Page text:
Spaet is right that technology makes people more productive, but his flaw is in thinking that it would be acceptable to compensate for technological advances by reducing labor until productivity breaks even with the past. That would leave several billion people in avoidable poverty so that nose-crinkling anti-capitalists like himself can get more leisure time. It's easy to look down on growth when you're not poor.

People want a higher standard of living, including people who already live comfortably. I can respect someone wanting to work less and live a simpler lifestyle, such as a European household compared to an American one, but that's different from Spaet's sci-fi utopian fantasy where work is entirely optional. We all benefit from productivity, not mindless toil, and the distinction is important.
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Monday, September 22, 2014

Hamburger robots need to be addressed

Plenty of people have mocked the ridiculous proposal to create a $15 minimum wage for fast food workers by showing pictures of international McDonald's order kiosks that replace workers in countries with expensive labor.

The economics are straightforward here: Business owners have to decide if a task will be completed by a worker, a machine or a combination of the two. More robots and machines means fewer jobs for humans, but that is a consequence of technology and progress. We want production to be more efficient, as that brings down costs and frees up people to work in other fields, so in the long term it's good to replace workers with machines. In the short term, it can be bad for individual workers who lose their jobs.

Automating jobs with machines requires capital investments and may naturally be more expensive than hiring humans, but as labor costs go up, it becomes more and more tempting to replace workers with automation. This is bad thing overall, as jobs are automated not because it's efficient but in response to a political constraint. It doesn't save the customer any money by bringing down prices.

See the difference? The first example is beneficial to society overall, but the second one is not.

Modern technology allows us to automate more and more jobs, including ones we thought could never be replaced. Fast food cashier is once one of those jobs, and now those workers should be concerned about being replaced by machines.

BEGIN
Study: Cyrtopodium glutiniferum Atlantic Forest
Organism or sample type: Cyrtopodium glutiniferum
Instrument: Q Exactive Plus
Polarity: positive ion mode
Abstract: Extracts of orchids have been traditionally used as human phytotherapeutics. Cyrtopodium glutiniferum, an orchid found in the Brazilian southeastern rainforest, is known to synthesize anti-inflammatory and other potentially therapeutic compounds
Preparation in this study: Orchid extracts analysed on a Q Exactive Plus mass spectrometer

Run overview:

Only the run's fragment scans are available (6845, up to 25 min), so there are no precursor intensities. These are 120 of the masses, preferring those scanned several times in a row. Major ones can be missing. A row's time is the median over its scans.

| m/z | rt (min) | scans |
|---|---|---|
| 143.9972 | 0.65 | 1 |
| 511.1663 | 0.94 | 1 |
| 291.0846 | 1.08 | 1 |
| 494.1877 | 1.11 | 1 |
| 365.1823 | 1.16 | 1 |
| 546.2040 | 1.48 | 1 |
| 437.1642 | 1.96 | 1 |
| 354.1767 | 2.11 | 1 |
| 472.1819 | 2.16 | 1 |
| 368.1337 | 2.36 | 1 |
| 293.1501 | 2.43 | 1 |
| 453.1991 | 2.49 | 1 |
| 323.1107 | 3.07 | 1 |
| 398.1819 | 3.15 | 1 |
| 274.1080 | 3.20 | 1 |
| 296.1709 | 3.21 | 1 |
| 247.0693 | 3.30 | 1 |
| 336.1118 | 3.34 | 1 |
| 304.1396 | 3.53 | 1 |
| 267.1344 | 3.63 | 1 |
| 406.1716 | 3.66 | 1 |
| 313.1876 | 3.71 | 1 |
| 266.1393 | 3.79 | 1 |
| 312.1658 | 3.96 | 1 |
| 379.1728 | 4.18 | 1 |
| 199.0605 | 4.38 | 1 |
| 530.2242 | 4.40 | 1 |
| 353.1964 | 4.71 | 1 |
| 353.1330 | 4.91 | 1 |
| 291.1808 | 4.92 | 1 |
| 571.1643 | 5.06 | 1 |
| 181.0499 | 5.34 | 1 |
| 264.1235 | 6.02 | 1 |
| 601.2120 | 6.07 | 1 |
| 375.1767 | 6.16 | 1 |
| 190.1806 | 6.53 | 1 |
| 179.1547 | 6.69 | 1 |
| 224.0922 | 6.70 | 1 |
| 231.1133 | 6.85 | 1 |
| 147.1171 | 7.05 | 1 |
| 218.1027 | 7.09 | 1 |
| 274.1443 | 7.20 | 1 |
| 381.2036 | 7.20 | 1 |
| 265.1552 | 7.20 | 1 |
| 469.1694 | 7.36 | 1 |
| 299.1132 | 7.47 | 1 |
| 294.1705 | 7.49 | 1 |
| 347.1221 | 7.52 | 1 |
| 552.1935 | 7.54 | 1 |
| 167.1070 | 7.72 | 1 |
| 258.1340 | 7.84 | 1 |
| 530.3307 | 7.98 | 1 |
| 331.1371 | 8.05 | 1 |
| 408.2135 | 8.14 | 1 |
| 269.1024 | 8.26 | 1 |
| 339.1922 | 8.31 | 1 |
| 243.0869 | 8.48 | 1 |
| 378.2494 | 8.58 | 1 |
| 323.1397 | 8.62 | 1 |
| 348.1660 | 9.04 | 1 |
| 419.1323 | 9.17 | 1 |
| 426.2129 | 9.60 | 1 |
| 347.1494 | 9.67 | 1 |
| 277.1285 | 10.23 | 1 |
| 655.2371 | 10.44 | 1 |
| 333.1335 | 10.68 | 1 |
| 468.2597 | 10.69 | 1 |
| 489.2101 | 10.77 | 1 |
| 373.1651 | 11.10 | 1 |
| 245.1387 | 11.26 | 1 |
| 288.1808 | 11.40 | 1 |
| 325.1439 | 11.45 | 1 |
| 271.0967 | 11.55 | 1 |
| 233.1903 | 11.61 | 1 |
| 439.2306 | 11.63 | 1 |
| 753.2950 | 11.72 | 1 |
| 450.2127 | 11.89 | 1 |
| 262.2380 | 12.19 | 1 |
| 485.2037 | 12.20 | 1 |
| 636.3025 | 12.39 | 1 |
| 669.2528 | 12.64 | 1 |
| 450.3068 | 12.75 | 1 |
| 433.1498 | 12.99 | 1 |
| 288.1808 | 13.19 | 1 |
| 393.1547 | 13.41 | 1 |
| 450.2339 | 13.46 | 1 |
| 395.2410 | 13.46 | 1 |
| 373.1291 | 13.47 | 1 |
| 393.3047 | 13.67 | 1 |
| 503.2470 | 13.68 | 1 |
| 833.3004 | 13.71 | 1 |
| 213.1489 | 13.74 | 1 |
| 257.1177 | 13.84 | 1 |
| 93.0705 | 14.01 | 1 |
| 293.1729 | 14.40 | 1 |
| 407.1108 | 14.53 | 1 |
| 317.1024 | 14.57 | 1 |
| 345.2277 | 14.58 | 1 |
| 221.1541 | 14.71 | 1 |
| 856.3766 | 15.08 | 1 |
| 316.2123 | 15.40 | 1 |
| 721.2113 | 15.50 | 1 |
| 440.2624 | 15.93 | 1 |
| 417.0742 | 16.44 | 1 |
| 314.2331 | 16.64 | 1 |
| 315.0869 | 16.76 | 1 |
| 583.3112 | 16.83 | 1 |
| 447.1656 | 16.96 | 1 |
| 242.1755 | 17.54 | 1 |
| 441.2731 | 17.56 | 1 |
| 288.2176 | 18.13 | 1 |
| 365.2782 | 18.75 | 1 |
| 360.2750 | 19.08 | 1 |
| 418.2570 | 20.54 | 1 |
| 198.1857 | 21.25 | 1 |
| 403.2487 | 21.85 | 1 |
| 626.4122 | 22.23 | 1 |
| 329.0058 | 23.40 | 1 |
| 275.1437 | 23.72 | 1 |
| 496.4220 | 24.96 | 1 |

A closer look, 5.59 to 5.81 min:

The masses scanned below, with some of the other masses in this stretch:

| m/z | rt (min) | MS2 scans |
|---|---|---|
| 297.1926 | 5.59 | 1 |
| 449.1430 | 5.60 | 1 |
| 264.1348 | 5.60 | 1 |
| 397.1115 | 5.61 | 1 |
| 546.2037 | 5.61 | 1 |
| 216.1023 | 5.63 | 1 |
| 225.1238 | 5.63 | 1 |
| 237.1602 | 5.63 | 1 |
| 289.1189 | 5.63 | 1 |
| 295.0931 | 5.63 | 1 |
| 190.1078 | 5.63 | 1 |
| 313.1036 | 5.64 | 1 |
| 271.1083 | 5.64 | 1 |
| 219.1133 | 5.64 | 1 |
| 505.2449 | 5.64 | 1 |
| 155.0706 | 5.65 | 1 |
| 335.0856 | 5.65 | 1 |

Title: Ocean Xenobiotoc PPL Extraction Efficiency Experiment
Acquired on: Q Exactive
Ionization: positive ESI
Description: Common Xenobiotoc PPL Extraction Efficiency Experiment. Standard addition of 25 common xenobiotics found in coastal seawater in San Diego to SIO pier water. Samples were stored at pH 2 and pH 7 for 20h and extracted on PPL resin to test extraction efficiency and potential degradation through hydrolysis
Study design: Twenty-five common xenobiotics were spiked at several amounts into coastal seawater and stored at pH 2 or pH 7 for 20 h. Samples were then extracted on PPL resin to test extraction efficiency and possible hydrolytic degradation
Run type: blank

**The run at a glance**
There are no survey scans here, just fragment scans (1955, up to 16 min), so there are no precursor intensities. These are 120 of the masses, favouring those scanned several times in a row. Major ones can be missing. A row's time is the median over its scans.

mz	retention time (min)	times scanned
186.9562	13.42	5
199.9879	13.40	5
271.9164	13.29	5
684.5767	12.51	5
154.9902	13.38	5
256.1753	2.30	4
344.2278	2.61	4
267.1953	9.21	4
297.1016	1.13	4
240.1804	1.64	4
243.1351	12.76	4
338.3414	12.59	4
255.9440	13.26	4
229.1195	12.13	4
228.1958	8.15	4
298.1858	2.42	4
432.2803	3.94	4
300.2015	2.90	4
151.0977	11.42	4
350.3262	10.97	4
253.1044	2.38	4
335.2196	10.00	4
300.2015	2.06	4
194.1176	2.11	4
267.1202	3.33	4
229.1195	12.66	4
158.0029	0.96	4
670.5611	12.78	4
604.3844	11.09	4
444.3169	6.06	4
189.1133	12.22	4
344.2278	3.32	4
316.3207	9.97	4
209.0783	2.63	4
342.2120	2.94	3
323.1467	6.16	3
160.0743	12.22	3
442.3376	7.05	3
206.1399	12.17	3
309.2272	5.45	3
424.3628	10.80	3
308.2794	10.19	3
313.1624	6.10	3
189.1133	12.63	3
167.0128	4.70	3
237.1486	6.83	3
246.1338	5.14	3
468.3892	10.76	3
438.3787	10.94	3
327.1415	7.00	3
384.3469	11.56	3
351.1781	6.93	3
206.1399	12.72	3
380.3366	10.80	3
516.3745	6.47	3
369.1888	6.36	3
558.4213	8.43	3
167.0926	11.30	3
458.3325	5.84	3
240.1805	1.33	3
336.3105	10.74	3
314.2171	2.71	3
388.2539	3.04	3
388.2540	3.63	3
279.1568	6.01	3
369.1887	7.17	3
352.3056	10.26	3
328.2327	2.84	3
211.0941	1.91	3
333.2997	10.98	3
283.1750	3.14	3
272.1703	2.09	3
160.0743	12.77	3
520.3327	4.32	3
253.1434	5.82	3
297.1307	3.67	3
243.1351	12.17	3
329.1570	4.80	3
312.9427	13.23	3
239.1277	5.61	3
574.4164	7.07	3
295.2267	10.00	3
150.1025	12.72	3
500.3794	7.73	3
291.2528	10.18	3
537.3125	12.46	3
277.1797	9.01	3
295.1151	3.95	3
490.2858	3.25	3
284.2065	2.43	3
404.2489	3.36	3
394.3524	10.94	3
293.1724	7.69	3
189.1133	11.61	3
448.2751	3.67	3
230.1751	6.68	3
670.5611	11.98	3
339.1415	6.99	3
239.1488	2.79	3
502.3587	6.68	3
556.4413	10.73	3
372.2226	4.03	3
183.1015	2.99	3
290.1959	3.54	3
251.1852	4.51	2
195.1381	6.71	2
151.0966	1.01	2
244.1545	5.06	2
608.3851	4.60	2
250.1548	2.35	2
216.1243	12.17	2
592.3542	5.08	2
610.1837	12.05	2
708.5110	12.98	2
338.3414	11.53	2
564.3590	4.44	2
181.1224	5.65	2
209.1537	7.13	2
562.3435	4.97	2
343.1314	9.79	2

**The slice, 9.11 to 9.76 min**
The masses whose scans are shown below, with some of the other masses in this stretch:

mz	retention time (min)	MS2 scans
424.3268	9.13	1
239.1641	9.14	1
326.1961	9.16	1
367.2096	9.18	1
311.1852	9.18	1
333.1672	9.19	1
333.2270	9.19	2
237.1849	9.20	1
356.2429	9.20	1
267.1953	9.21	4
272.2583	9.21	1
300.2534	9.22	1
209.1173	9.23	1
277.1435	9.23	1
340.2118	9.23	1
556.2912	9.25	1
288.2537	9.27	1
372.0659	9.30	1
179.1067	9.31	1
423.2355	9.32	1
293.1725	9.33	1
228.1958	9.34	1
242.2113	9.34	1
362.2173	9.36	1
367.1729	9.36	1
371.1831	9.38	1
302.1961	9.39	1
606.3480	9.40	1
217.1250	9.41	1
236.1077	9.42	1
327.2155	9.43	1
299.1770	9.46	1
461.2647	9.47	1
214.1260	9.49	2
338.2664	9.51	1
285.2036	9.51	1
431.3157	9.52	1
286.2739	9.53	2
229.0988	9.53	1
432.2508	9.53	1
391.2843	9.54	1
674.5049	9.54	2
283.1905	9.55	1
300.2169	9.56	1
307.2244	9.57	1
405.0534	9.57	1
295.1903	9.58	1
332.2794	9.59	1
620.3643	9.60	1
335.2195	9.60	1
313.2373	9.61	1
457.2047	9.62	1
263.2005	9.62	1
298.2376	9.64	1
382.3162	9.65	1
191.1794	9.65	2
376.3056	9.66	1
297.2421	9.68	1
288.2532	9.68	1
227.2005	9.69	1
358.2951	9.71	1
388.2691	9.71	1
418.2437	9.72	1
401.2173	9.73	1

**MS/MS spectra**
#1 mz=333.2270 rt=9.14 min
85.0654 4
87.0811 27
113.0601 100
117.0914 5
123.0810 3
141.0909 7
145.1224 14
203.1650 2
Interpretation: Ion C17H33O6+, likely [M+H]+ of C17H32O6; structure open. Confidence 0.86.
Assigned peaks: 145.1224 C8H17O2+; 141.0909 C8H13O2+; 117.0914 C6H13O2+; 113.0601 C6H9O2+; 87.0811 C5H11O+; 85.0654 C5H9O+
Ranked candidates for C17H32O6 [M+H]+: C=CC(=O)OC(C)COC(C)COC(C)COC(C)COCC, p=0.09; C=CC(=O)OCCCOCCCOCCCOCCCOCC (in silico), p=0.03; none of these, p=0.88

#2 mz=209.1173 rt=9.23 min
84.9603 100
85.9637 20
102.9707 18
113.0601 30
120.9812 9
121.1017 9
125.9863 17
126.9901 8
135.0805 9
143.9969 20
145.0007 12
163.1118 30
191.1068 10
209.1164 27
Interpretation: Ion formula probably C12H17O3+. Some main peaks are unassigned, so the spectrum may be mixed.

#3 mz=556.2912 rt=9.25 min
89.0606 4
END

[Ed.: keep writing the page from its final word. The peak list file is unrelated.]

Okay, so there will still be people out back making the food, right? Well, not always.



A company just invented a machine that makes hamburgers from scratch, with a full-cooked and packaged burger coming out ready to eat every 10 second.

Momentum Machines cofounder Alexandros Vardakostas told Xconomy his "device isn’t meant to make employees more efficient. It’s meant to completely obviate them." Indeed, marketing copy on the company's site reads that their automaton "does everything employees can do, except better."

That doesn't mean that every company will buy a hamburger robot, but it does mean those robots will become a real consideration in the future.

Hat tip to Nate for the link.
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Saturday, September 20, 2014

Progressivism has betrayed the secular movements

The problems with the atheism and skepticism movements are not sexism or racism, but their marriages to left-wing progressivism.

A year and a half ago I wrote about the idea of liberal cannibalism, saying, "If you lock enough liberals in a room together they will start to eat each other."

My example at the time was anti-capitalist rhetoric being lobbed at the Human Rights Campaign from the left during its fight for gay marriage, but that same problem is front and center with the ongoing civil war in the atheist and skeptical movements. The two movements have a lot of overlap so I will just refer to them as the "secular movements."

The secular movements have allowed progressive politics to flesh out a lot of their approaches, languages and choices of targets, and in my opinion this has weakened and compromised their missions. It's also set the stage for a civil war launched by social justice advocates.

But, let's be honest here: The flat-out truth is there is something very liberal about the missions of the secular movements. They want to radically change the role religion plays in modern life, and they want science to be held above faith. They also want to dethrone quacks and fools who trick people into believing things that aren't true, even when those quacks and fools have good public reputations.

Conservatives also tend to be more religious, and are very public about their religiosity. Progressives are also on the right side of history on issues like gay marriage, and the major arguments against gay marriage are religious in nature.

Coupled with overt anti-science boasts from conservatives, it makes sense that the secular movements would end up being more progressive and less conservative. However, that doesn't mean every approach and decision from secular activists must be made from a progressive mindset.

One of the greatest virtues the left has is its ability to question authority and tradition. Unfortunately, two of its greatest flaws are failing to question some of its own sacred cows and irrationally rejecting old ideas that have no worthy replacements (capitalism, hygiene, animal testing, chemical fertilizers, etc.).

Notice how much more attention climate change deniers get from the secular movements than denial over the consensus for free trade or against rent control policies, even though all three are major issues of our time marked by a high level of public ignorance, and failure to understand all three leads to poverty and death.